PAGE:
Thomas Jefferson named Charlotte the Port of the Genesee in 1805. The Port of the Genesee covered Oak Orchard Creek to Sodus Bay and tariffs and duties were collected at Charlotte but the major boat landings were King's Landing, Carthage Landing and Kelsey's Landing near the Lower Falls. Concerns about interfering with shipping to these upriver ports kept a bridge across the Genesee from opening at Charlotte until 1917. Charlotte became the real Port of Rochester in the middle 1850's when a railroad line was built from Rochester to Charlotte. A map drawn for Henry O'Reilly's 1838 book Sketches of Rochester shows the port near the Lower Falls.
For further information see The Port Of Rochester - A History of it's Lake Trade
Charlotte became a village in 1869 and was annexed by Rochester on the first day of 1916.
Donovan Shilling has written an article on Ontario Beach Park for the Crooked Lake Review.
The hotels at Ontario Beach Park hosted bands, dances and vaudeville shows but I believe it wasn't until 1907 a large midway was built.
The park was eventually taken over by the city.
The bathhouse dates to 1931
The Rochester Iron Manufacturing Company began operating a blast furnace in Charlotte in 1869. The plant covered 16 acres between the river and the current Lake Avenue and produced pig iron. In 1879 the furnace was sold, continuing operation as the Charlotte Iron Works. The company has its ups and downs. The furnace was closed and razed in 1927.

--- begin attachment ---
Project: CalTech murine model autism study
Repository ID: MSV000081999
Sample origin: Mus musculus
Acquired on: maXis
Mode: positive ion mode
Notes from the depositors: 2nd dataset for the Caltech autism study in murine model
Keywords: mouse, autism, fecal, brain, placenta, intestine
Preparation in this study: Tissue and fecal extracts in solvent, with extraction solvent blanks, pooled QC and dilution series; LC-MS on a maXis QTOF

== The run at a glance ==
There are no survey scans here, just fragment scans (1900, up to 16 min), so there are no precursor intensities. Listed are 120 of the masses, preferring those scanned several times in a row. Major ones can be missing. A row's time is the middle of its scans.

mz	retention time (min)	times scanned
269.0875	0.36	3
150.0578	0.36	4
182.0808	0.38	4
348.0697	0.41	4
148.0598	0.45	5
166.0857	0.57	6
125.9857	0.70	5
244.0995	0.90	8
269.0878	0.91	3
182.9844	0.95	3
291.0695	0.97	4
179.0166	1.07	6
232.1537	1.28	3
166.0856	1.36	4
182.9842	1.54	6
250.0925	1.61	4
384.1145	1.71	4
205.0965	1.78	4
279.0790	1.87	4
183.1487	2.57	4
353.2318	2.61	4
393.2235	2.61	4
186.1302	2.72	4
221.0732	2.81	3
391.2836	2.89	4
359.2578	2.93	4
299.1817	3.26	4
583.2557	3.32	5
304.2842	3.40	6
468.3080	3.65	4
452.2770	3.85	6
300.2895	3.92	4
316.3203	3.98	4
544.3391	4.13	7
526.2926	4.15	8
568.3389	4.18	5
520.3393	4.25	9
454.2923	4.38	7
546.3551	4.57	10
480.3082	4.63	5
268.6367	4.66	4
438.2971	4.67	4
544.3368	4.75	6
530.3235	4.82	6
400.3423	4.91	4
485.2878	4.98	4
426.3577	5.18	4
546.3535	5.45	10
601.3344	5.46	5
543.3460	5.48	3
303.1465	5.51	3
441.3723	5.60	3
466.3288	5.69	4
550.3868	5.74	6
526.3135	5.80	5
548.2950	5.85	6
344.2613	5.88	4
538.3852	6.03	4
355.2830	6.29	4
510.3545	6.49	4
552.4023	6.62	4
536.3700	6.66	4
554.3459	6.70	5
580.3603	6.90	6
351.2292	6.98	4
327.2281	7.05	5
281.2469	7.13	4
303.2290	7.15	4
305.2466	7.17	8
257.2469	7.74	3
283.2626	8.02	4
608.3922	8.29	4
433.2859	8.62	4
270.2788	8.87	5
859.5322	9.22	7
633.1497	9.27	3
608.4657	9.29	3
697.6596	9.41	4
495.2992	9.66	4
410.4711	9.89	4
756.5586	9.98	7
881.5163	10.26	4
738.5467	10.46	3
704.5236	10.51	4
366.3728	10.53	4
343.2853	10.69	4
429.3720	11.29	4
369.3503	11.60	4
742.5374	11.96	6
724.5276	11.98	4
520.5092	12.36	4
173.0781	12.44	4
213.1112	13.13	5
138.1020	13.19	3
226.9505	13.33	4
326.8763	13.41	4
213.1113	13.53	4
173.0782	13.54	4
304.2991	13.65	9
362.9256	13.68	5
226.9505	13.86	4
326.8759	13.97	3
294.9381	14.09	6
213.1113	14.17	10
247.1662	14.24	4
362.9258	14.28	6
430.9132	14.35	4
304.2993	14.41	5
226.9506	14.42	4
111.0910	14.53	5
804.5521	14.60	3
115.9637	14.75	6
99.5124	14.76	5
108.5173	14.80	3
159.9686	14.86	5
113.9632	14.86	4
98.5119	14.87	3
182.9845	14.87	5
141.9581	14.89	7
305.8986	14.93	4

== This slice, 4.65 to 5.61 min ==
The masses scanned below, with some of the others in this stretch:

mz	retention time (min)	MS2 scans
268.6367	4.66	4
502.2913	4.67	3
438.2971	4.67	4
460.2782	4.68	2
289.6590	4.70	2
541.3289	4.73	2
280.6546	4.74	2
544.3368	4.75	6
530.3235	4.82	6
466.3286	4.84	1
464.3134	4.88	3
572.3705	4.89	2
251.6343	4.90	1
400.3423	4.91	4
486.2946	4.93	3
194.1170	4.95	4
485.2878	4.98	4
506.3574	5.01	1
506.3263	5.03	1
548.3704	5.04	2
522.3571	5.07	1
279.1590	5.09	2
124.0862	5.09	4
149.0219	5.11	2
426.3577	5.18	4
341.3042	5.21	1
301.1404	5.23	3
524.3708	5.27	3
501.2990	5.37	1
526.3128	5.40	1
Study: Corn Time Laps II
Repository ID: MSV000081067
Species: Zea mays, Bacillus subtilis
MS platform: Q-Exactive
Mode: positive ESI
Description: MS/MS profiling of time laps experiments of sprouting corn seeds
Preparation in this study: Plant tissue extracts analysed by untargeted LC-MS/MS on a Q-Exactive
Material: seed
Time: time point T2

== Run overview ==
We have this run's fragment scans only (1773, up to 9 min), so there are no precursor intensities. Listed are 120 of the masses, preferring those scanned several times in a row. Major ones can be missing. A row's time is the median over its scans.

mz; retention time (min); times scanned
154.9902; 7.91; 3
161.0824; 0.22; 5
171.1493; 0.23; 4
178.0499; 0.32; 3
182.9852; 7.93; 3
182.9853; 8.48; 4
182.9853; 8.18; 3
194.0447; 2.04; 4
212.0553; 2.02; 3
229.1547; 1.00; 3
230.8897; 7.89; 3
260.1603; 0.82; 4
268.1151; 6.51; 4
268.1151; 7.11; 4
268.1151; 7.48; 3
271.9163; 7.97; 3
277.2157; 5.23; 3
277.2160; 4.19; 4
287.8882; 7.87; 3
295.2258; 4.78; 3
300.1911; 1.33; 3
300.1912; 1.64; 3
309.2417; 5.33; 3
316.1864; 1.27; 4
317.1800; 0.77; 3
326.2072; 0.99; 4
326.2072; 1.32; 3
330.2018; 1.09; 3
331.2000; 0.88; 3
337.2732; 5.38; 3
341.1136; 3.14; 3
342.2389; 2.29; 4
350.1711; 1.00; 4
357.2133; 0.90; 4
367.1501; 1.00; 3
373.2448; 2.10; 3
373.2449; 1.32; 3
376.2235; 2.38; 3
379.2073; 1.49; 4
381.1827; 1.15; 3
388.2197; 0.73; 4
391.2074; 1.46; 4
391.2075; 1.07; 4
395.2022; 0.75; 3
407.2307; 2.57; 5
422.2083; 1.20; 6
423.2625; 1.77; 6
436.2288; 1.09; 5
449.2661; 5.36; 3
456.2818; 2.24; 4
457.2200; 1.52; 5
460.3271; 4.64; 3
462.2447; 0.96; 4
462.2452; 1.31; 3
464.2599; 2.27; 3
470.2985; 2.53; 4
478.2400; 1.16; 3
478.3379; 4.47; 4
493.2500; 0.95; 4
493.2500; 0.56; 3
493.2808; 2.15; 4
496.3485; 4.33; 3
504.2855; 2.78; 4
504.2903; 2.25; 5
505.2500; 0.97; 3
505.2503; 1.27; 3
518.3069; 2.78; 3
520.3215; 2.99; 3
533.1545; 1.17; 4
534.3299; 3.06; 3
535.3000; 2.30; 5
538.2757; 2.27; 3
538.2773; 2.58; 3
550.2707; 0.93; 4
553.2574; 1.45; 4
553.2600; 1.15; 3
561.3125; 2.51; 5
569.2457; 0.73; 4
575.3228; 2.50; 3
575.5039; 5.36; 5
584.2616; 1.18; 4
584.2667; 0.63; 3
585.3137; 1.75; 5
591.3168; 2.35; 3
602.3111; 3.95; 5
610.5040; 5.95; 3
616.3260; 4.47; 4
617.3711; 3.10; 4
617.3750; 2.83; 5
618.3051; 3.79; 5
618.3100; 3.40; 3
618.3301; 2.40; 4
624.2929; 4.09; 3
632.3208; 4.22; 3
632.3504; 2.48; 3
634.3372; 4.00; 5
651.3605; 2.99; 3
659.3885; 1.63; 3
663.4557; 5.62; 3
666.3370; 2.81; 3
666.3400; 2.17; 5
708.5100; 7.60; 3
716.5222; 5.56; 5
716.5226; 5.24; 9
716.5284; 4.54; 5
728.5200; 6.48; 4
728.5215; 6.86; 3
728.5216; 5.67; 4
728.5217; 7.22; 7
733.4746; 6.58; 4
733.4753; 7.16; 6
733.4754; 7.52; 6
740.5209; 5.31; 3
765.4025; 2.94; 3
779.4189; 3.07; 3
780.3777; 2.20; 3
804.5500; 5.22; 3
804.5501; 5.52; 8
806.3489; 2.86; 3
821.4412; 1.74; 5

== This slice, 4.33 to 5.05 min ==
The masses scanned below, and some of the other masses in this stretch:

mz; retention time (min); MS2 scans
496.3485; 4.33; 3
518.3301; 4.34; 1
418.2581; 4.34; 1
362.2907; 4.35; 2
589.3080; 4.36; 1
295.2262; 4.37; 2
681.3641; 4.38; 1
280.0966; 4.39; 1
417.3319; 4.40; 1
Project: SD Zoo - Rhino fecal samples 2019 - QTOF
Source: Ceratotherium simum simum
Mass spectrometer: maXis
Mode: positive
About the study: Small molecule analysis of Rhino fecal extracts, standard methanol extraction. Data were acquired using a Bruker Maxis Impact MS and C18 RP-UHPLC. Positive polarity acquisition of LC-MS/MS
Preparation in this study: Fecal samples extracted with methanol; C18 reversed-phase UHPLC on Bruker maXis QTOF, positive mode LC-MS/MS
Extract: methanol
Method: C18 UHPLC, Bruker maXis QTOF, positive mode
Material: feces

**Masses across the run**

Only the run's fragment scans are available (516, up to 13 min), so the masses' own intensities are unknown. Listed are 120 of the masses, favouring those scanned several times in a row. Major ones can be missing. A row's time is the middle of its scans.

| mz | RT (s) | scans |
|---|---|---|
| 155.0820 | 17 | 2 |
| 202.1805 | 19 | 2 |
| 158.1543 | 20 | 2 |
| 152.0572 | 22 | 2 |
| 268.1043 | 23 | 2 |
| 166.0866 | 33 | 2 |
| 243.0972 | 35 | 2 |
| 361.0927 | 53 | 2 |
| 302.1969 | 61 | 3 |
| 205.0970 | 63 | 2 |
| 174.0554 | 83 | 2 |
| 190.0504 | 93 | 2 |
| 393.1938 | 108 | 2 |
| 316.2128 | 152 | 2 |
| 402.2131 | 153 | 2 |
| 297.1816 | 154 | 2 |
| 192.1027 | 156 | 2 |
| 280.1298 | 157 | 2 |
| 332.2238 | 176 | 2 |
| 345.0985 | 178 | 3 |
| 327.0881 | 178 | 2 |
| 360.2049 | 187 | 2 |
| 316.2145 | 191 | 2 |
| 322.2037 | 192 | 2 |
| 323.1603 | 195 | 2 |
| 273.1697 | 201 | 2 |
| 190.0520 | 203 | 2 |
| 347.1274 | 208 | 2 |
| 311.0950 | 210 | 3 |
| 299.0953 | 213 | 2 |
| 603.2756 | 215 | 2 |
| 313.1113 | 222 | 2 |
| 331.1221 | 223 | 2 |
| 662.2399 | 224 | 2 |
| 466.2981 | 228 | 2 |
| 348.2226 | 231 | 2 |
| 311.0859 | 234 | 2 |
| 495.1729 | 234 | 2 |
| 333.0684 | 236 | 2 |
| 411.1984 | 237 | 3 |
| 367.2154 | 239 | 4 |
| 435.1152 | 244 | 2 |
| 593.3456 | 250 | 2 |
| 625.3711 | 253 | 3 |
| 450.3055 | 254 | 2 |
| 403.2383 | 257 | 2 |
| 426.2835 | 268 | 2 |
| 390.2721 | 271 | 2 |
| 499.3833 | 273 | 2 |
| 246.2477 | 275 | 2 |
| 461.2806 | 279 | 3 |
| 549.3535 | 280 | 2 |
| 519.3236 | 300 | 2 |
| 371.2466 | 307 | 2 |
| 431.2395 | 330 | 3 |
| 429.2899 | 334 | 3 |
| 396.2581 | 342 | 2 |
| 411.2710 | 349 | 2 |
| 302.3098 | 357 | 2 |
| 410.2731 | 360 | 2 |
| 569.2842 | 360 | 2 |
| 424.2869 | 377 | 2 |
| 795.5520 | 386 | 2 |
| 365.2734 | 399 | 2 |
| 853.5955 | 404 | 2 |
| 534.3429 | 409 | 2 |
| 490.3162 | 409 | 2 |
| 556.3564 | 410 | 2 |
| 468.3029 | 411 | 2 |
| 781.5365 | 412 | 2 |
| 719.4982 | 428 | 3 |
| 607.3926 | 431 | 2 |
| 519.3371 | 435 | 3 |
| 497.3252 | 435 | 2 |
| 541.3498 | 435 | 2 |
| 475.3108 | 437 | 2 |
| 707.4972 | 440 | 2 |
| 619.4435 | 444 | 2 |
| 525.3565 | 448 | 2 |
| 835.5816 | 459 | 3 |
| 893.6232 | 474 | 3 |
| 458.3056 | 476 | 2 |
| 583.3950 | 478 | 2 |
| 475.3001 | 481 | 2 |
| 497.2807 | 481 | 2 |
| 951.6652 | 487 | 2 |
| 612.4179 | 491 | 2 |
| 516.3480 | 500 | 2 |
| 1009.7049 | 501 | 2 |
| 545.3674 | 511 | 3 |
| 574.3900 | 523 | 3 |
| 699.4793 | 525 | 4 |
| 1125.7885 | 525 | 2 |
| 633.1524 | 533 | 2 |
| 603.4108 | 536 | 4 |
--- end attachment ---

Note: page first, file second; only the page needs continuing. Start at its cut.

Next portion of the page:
Greece Town Historian Collection
Blast Furnace ca 1918
Here is some information on the transformation of part of the site to a boat basin and contains some older pictures.
An article by Donovan Shilling discusses iron ore in the area and mentions the Charlotte blast furnace.
The lighthouse dates to 1822 and the keeper's house to 1863. The keeper's house has a small but informative museum on the history of the area. The lighthouse was colored white in 2016.
The Charlotte Community Association did an excellent job of designing this site which contains signage related to the history of Charlotte and the lower gorge. This link to the Historical Signage database will take you to information about Bill and Lois Davis. Scrolling down the page are links to information on other signage at the Overlook